However, seconds later Mr Brown's private thoughts – caught on the microphone attached to his lapel – were broadcast on national television, and they were very different from his public platitudes. After he got into his limousine, the Prime Minister snapped at his adviser, Justin Forsyth, that the meeting had been a "disaster" and demanded to know whose idea it had been. As the flustered aide said he did not know, Mr Brown pinned the blame on his long-serving assistant, Sue Nye.

Mrs Duffy was still only a few yards away when astonished reporters caught up with her to relay what her Prime Minister really thought of her.

The clearly upset pensioner replied: "He's going to lead this county and he has called an ordinary woman who has just come up and asked him questions ... and he's calling me a bigot."

Back at Labour headquarters in London it was clear the party had a public relations disaster on its hands. Their horror deepened as Mr Brown was forced to listen in a Manchester studio to a recording of his remarks during an interview with Radio 2's Jeremy Vine.

As the tape played, the Prime Minister, who had obviously forgotten he was being filmed, held his head in his hands. Watching in London, Lord Mandelson, Labour's campaign supremo, ordered his press team to get a message to Mr Brown to warn him he was on film. Too late: the picture of the despairing Labour leader will become an enduring image of the campaign.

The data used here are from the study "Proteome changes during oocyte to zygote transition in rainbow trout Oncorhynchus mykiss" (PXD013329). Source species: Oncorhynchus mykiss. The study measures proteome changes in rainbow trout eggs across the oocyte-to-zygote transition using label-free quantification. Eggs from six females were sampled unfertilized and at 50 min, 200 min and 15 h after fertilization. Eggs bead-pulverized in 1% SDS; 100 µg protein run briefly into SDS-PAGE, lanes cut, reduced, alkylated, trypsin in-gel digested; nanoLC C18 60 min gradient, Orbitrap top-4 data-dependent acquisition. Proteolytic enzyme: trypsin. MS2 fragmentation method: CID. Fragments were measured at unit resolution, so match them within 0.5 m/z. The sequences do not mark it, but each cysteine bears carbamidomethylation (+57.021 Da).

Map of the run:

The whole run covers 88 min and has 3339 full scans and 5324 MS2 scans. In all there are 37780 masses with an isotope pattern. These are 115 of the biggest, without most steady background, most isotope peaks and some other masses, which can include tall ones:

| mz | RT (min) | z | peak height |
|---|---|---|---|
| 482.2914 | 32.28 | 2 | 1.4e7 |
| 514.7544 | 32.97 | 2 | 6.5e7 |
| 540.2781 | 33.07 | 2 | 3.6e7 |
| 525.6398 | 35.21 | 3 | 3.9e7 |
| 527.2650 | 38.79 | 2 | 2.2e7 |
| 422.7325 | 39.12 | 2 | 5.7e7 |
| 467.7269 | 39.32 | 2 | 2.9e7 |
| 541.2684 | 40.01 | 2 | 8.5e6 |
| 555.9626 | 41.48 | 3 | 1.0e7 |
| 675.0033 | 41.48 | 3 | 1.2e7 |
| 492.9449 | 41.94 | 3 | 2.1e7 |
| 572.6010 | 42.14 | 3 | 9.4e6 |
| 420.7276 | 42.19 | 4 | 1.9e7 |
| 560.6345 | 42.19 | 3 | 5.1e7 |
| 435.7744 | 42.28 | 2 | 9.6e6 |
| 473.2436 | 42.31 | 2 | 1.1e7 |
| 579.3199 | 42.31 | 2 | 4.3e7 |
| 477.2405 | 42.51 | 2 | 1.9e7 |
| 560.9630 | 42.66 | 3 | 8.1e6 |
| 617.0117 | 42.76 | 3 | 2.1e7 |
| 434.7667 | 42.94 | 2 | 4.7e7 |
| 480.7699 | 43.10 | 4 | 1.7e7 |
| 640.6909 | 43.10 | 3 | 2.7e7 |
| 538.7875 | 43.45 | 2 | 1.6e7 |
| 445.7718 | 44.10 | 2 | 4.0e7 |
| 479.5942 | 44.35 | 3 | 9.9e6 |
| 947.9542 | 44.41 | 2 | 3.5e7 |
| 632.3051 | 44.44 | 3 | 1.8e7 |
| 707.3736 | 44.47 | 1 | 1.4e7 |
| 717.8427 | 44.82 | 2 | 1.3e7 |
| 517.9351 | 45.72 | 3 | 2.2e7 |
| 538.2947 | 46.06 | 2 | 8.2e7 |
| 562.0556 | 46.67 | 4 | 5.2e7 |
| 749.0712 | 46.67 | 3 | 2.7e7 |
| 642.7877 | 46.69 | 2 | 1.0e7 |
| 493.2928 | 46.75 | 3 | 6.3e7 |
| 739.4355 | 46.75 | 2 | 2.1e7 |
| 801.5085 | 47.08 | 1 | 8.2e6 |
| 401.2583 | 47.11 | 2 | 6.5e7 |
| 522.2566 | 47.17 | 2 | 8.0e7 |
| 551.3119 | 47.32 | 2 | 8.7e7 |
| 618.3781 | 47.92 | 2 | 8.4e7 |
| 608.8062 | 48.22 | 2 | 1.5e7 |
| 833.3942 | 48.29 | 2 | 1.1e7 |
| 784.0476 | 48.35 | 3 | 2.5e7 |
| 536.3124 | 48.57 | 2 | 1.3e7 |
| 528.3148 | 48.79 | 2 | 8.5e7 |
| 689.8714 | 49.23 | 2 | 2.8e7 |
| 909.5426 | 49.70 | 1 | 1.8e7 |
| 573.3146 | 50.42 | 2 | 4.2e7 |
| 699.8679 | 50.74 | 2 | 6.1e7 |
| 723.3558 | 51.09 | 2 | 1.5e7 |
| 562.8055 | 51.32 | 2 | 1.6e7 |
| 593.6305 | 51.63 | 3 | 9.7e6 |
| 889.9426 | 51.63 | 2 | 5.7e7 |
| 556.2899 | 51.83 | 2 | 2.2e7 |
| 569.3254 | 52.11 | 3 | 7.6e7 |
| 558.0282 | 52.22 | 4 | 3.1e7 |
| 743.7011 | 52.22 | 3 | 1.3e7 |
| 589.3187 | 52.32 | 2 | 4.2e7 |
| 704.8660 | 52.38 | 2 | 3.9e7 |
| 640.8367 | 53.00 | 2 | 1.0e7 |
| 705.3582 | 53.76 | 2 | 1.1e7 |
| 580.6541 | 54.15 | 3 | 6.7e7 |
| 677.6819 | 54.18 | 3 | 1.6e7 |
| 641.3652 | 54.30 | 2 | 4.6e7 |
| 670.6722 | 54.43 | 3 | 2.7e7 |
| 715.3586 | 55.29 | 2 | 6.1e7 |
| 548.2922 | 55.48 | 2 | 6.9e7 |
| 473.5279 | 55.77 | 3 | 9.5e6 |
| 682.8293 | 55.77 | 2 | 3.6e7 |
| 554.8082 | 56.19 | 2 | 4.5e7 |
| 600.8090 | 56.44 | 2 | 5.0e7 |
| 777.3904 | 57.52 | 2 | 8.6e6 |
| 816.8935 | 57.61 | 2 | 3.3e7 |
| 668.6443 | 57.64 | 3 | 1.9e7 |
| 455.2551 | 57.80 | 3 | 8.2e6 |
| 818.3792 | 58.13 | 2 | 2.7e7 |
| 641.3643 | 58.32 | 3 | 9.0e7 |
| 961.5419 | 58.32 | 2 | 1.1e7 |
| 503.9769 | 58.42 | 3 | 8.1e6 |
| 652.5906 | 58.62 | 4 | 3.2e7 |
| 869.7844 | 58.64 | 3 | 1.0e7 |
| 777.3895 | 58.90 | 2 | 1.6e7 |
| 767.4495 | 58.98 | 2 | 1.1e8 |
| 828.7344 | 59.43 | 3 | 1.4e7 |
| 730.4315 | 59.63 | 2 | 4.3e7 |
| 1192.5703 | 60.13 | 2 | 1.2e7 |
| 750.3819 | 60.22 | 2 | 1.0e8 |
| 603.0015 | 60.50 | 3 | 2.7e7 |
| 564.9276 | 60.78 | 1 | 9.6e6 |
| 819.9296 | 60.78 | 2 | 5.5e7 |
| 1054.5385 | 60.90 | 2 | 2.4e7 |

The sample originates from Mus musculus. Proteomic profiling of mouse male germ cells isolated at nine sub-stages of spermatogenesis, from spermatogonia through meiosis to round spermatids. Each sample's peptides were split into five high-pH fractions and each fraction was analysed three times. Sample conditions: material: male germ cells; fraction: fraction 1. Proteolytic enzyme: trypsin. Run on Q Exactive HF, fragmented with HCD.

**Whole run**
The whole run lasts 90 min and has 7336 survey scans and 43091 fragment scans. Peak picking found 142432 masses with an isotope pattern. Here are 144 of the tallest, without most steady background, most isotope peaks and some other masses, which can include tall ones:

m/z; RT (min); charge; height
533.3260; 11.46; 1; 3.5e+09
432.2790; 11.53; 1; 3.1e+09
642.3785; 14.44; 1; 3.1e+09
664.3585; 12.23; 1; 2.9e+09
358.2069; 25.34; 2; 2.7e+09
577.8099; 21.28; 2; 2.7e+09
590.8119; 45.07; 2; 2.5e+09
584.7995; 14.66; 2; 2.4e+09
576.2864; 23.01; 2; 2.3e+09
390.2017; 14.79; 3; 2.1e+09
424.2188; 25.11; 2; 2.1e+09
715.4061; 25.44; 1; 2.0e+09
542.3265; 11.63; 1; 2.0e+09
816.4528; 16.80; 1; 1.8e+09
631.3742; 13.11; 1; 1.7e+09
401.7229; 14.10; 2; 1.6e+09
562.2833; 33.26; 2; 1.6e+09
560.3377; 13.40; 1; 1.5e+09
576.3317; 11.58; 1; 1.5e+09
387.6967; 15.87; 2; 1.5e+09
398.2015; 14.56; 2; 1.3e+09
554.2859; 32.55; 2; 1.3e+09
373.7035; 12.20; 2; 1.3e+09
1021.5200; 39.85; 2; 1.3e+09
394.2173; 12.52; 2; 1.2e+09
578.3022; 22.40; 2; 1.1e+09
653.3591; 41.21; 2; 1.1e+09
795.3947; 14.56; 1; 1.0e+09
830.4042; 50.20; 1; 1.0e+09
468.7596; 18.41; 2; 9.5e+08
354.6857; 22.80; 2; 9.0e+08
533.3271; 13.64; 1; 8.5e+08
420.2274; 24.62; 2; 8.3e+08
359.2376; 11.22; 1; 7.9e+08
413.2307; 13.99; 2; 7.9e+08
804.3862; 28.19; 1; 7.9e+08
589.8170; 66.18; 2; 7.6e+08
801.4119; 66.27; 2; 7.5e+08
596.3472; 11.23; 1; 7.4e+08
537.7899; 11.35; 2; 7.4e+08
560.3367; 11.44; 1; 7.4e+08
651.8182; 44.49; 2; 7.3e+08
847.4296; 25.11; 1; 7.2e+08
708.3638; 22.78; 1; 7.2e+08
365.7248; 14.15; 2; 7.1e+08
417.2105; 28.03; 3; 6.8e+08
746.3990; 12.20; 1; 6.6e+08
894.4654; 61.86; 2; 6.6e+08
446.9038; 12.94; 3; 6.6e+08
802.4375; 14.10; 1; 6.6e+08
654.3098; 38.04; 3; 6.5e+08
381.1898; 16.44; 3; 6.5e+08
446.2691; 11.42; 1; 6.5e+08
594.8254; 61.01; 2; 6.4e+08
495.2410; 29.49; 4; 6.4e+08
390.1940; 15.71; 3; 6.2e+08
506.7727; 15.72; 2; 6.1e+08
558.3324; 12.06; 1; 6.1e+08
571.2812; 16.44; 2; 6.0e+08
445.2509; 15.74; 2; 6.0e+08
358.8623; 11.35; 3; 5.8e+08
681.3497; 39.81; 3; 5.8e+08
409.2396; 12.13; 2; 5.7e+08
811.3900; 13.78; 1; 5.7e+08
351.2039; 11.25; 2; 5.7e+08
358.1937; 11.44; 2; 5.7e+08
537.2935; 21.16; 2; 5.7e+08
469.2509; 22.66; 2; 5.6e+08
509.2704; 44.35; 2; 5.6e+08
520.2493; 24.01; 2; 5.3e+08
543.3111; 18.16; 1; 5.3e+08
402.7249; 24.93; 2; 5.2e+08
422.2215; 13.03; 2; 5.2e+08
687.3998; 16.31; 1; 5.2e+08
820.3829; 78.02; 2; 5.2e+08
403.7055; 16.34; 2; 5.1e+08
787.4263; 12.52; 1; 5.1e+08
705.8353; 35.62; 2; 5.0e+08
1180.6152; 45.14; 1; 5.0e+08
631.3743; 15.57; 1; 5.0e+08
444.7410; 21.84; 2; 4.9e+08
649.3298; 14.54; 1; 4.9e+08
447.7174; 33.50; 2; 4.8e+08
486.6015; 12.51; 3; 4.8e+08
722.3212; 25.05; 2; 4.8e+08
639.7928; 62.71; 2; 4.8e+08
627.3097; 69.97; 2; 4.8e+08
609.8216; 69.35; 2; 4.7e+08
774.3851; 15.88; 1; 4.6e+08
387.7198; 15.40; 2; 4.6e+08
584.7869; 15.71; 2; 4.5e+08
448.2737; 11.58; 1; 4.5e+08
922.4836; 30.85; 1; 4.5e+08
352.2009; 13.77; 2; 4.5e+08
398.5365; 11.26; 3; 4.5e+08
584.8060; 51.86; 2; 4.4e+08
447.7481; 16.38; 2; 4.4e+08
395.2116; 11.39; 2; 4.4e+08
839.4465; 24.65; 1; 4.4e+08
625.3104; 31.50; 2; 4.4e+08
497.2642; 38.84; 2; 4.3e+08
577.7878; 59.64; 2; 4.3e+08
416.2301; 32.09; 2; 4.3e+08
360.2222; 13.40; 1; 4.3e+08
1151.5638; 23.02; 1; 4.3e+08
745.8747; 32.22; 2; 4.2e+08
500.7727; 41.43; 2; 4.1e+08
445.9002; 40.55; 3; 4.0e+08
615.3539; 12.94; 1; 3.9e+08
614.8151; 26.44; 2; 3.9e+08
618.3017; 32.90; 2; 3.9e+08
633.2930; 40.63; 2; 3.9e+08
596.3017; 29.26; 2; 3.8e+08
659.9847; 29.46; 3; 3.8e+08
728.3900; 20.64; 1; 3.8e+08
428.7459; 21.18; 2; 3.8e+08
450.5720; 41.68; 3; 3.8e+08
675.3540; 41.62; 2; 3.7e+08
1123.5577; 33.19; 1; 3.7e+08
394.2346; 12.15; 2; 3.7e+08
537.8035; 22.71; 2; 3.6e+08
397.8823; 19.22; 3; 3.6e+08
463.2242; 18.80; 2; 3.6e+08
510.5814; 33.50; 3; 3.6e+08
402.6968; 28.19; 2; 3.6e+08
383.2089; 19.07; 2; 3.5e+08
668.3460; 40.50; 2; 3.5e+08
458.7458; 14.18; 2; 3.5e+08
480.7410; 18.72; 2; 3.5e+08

The party launched a desperate damage-limitation exercise as soon as he left the studio. The Prime Minister called her at home to apologise, telling her she was "a good woman", while Lord Mandelson went on air to tell the world Mr Brown was "mortified". The Labour high command feared it still had not done enough and dispatched the Prime Minister to Mrs Duffy's home to eat humble pie.

With battalions of journalists outside, Mr Brown spent 39 minutes with the pensioner. Wearing an awkward grin, he emerged to say sorry and insist she had accepted his apology.

Tony Blair's former press secretary, Alastair Campbell, said the Prime Minister had been determined to "atone" for his blunder. "I saw him at his Manchester hotel," Mr Campbell wrote on his blog. "I don't think I have ever seen him so angry with himself ... She was so clearly not a bigot, and he knew that."